From Daredevil to Babycenter, bartering is alive and well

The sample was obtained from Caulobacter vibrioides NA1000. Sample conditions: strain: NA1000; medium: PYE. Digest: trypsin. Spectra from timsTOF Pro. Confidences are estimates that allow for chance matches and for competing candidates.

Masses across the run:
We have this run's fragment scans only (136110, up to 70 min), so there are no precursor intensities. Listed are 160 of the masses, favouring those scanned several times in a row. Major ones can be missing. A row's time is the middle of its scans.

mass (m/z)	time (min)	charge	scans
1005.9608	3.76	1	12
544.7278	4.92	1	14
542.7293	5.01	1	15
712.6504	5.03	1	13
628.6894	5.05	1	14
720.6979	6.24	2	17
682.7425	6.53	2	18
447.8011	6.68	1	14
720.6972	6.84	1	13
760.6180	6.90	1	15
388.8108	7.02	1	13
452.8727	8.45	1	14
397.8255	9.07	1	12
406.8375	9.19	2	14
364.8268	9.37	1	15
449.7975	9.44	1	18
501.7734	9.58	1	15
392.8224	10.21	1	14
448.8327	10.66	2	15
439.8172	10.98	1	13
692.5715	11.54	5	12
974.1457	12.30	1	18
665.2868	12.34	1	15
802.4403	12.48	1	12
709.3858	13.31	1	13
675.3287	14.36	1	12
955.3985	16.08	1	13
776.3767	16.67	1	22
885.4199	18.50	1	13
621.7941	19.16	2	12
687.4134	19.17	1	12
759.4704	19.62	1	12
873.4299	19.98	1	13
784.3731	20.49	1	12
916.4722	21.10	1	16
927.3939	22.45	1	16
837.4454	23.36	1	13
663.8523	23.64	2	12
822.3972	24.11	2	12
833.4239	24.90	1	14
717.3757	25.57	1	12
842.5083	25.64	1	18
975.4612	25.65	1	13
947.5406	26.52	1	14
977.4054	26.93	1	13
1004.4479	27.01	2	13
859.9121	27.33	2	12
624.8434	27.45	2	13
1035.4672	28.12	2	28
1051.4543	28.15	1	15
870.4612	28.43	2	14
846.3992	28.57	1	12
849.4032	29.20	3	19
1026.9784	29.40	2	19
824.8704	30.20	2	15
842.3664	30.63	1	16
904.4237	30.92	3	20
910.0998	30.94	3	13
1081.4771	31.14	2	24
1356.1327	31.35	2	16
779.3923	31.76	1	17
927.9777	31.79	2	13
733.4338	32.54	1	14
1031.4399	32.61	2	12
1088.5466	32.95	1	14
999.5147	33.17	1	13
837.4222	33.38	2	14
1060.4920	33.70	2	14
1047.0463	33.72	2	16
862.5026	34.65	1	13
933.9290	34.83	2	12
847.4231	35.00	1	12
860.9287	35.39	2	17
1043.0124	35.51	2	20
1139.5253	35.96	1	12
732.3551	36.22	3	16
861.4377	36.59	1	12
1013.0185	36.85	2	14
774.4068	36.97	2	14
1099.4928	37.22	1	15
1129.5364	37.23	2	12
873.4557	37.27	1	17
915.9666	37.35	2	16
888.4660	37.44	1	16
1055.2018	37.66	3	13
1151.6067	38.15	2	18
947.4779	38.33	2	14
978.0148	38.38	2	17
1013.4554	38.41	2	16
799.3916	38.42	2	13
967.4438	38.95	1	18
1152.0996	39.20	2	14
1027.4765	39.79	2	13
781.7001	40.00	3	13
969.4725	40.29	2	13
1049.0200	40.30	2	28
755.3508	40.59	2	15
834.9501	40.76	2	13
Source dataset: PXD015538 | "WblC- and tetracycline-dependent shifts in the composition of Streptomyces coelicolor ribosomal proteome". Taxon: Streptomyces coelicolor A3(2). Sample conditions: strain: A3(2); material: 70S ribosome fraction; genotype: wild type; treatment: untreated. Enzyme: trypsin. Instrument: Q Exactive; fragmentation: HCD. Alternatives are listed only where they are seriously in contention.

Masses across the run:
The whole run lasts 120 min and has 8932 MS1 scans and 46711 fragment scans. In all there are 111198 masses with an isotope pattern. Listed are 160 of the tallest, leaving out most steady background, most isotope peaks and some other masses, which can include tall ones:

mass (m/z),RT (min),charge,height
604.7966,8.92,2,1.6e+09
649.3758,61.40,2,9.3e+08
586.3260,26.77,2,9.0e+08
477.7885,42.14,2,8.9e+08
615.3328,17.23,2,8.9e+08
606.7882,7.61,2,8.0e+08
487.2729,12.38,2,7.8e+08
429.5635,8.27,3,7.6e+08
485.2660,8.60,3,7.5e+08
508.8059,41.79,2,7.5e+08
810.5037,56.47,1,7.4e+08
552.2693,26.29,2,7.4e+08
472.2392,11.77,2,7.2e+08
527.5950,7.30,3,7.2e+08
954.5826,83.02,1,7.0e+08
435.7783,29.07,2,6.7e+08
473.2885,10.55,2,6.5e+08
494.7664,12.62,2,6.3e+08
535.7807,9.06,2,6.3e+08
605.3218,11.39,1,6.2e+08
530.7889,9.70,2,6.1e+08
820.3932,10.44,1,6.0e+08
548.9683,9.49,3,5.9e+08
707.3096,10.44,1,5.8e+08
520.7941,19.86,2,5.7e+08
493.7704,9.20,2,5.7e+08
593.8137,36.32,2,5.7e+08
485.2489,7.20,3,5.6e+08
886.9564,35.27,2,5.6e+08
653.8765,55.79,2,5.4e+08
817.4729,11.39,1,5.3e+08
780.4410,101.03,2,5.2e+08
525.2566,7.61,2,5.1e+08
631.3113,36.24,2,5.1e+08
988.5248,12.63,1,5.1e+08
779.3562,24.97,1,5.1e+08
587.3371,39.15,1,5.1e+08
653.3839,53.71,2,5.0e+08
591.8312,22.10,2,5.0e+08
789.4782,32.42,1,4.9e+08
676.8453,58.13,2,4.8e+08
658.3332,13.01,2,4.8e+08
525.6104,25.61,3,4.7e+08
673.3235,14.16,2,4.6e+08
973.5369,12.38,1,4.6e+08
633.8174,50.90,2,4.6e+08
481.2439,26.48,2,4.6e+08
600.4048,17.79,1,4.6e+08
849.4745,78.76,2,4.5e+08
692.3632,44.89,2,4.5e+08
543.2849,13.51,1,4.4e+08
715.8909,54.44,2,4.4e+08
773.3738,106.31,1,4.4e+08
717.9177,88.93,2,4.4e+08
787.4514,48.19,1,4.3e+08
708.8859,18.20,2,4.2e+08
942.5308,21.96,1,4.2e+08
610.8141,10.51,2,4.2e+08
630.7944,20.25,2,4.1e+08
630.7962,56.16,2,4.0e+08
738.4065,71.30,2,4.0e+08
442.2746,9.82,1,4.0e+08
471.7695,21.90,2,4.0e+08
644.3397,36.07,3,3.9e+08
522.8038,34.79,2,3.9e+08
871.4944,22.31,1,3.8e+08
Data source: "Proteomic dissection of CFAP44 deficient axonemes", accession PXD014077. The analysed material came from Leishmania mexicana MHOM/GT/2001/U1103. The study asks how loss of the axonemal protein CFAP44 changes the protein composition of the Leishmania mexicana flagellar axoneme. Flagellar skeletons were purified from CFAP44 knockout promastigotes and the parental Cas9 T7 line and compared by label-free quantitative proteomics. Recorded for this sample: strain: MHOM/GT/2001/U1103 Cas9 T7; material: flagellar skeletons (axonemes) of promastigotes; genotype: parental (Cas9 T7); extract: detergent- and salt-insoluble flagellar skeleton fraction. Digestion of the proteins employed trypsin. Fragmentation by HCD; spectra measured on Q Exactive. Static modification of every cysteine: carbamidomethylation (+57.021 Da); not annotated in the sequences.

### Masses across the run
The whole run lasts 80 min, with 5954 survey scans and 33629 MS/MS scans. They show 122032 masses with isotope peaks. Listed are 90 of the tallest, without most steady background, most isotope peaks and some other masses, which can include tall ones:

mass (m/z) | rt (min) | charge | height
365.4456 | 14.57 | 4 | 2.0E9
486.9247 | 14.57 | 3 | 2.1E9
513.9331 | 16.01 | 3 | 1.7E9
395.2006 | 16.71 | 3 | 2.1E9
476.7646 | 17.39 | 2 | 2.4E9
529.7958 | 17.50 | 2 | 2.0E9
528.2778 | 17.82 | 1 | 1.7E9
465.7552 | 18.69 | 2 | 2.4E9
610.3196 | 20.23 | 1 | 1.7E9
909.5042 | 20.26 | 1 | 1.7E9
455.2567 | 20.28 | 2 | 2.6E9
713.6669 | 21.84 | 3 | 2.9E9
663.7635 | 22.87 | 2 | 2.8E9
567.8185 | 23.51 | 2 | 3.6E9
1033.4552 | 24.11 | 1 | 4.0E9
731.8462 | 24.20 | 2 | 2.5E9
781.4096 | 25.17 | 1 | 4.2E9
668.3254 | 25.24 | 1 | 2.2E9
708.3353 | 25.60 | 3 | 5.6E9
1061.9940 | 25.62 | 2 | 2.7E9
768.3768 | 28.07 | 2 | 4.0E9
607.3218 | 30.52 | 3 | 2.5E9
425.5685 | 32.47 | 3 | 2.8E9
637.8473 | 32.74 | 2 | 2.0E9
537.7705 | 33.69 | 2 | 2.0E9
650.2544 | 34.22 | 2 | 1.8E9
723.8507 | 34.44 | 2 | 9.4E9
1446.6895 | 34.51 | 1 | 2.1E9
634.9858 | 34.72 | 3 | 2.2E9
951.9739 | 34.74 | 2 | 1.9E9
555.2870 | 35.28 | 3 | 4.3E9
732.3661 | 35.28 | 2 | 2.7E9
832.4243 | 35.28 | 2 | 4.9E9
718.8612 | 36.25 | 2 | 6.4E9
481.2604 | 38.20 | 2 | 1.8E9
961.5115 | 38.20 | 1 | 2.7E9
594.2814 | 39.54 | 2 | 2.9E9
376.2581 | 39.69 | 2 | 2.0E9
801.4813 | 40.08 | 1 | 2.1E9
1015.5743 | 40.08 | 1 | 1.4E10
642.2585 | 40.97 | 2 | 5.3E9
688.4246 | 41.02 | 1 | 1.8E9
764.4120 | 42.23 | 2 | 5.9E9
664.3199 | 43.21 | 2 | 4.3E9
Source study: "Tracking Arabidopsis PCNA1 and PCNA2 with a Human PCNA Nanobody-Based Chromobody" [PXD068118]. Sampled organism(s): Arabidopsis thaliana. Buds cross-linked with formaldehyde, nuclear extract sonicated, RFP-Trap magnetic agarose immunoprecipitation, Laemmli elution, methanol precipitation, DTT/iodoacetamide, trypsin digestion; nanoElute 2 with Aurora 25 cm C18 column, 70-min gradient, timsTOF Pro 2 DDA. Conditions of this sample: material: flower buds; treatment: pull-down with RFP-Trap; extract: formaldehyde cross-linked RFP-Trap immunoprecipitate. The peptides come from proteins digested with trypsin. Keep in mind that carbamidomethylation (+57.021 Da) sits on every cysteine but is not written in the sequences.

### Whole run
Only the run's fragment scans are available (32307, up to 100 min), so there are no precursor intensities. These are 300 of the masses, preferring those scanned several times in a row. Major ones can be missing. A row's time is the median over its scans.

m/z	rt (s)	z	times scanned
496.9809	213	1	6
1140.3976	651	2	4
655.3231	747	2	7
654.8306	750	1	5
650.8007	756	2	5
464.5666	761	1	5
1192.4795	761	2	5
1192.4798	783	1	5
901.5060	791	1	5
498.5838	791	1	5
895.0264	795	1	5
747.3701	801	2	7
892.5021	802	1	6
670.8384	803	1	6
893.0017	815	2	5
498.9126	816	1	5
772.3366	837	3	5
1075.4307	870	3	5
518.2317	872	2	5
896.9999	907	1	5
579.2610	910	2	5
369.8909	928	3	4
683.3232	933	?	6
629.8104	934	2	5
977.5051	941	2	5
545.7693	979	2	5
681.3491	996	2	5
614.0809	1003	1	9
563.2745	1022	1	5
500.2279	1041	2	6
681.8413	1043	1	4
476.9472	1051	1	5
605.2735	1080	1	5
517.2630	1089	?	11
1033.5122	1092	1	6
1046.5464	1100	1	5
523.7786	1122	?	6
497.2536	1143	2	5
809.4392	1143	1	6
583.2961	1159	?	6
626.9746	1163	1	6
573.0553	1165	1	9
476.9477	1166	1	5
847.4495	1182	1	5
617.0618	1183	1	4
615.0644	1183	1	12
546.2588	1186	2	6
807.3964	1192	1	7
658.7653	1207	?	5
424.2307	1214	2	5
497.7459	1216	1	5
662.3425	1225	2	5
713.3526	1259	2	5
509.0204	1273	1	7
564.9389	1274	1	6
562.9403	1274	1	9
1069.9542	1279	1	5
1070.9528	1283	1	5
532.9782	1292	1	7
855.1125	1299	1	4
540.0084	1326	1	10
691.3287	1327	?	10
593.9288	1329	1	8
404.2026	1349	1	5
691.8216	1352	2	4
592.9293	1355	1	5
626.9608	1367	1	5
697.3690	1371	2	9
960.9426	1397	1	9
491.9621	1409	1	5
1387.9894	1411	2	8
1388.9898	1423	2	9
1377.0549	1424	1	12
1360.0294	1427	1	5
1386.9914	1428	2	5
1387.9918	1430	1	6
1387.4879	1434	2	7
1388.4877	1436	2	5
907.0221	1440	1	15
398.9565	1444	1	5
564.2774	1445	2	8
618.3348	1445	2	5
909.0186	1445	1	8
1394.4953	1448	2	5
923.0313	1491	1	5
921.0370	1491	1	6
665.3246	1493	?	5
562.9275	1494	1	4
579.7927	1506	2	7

George Selgin’s recent excellent and extended blog post “The Myth of the Myth of Barter” responds to some recent academic debates over barter and provides some solid evidence in support of Adam Smith’s arguments that barter often becomes “clogged and embarrassed” when one needs services but is possessed of an excess of goods that are unwanted by the people who can provide the desired services.    In other words, Smith and Selgin both recognized that if I need my brick house repaired and I possess a surplus of strawberries, I’m in big trouble if the local mason is allergic to strawberries, grows his own, or just got six quarts of berries from another customer.The complications raised by barter are considered, by economists, to be part of the history of the evolution of money. Unlike strawberries, money doesn’t go bad after a few days. It’s universally exchangeable for (nearly) anything, and it’s easy to store. The clogs and embarrassments of the barter system are the spur for the evolution of the more efficient system that is money.So it matters a lot to economists like Selgin when people claim that barter economies never existed. And it matters even more when they use that claim to argue that the monetary system is unjust and evil because before money there were only “gift economies” where goods and services were provided like birthday presents. Gift economies are great, (Who doesn’t like presents?) but they only function among small groups with close associations and good knowledge of…Read More…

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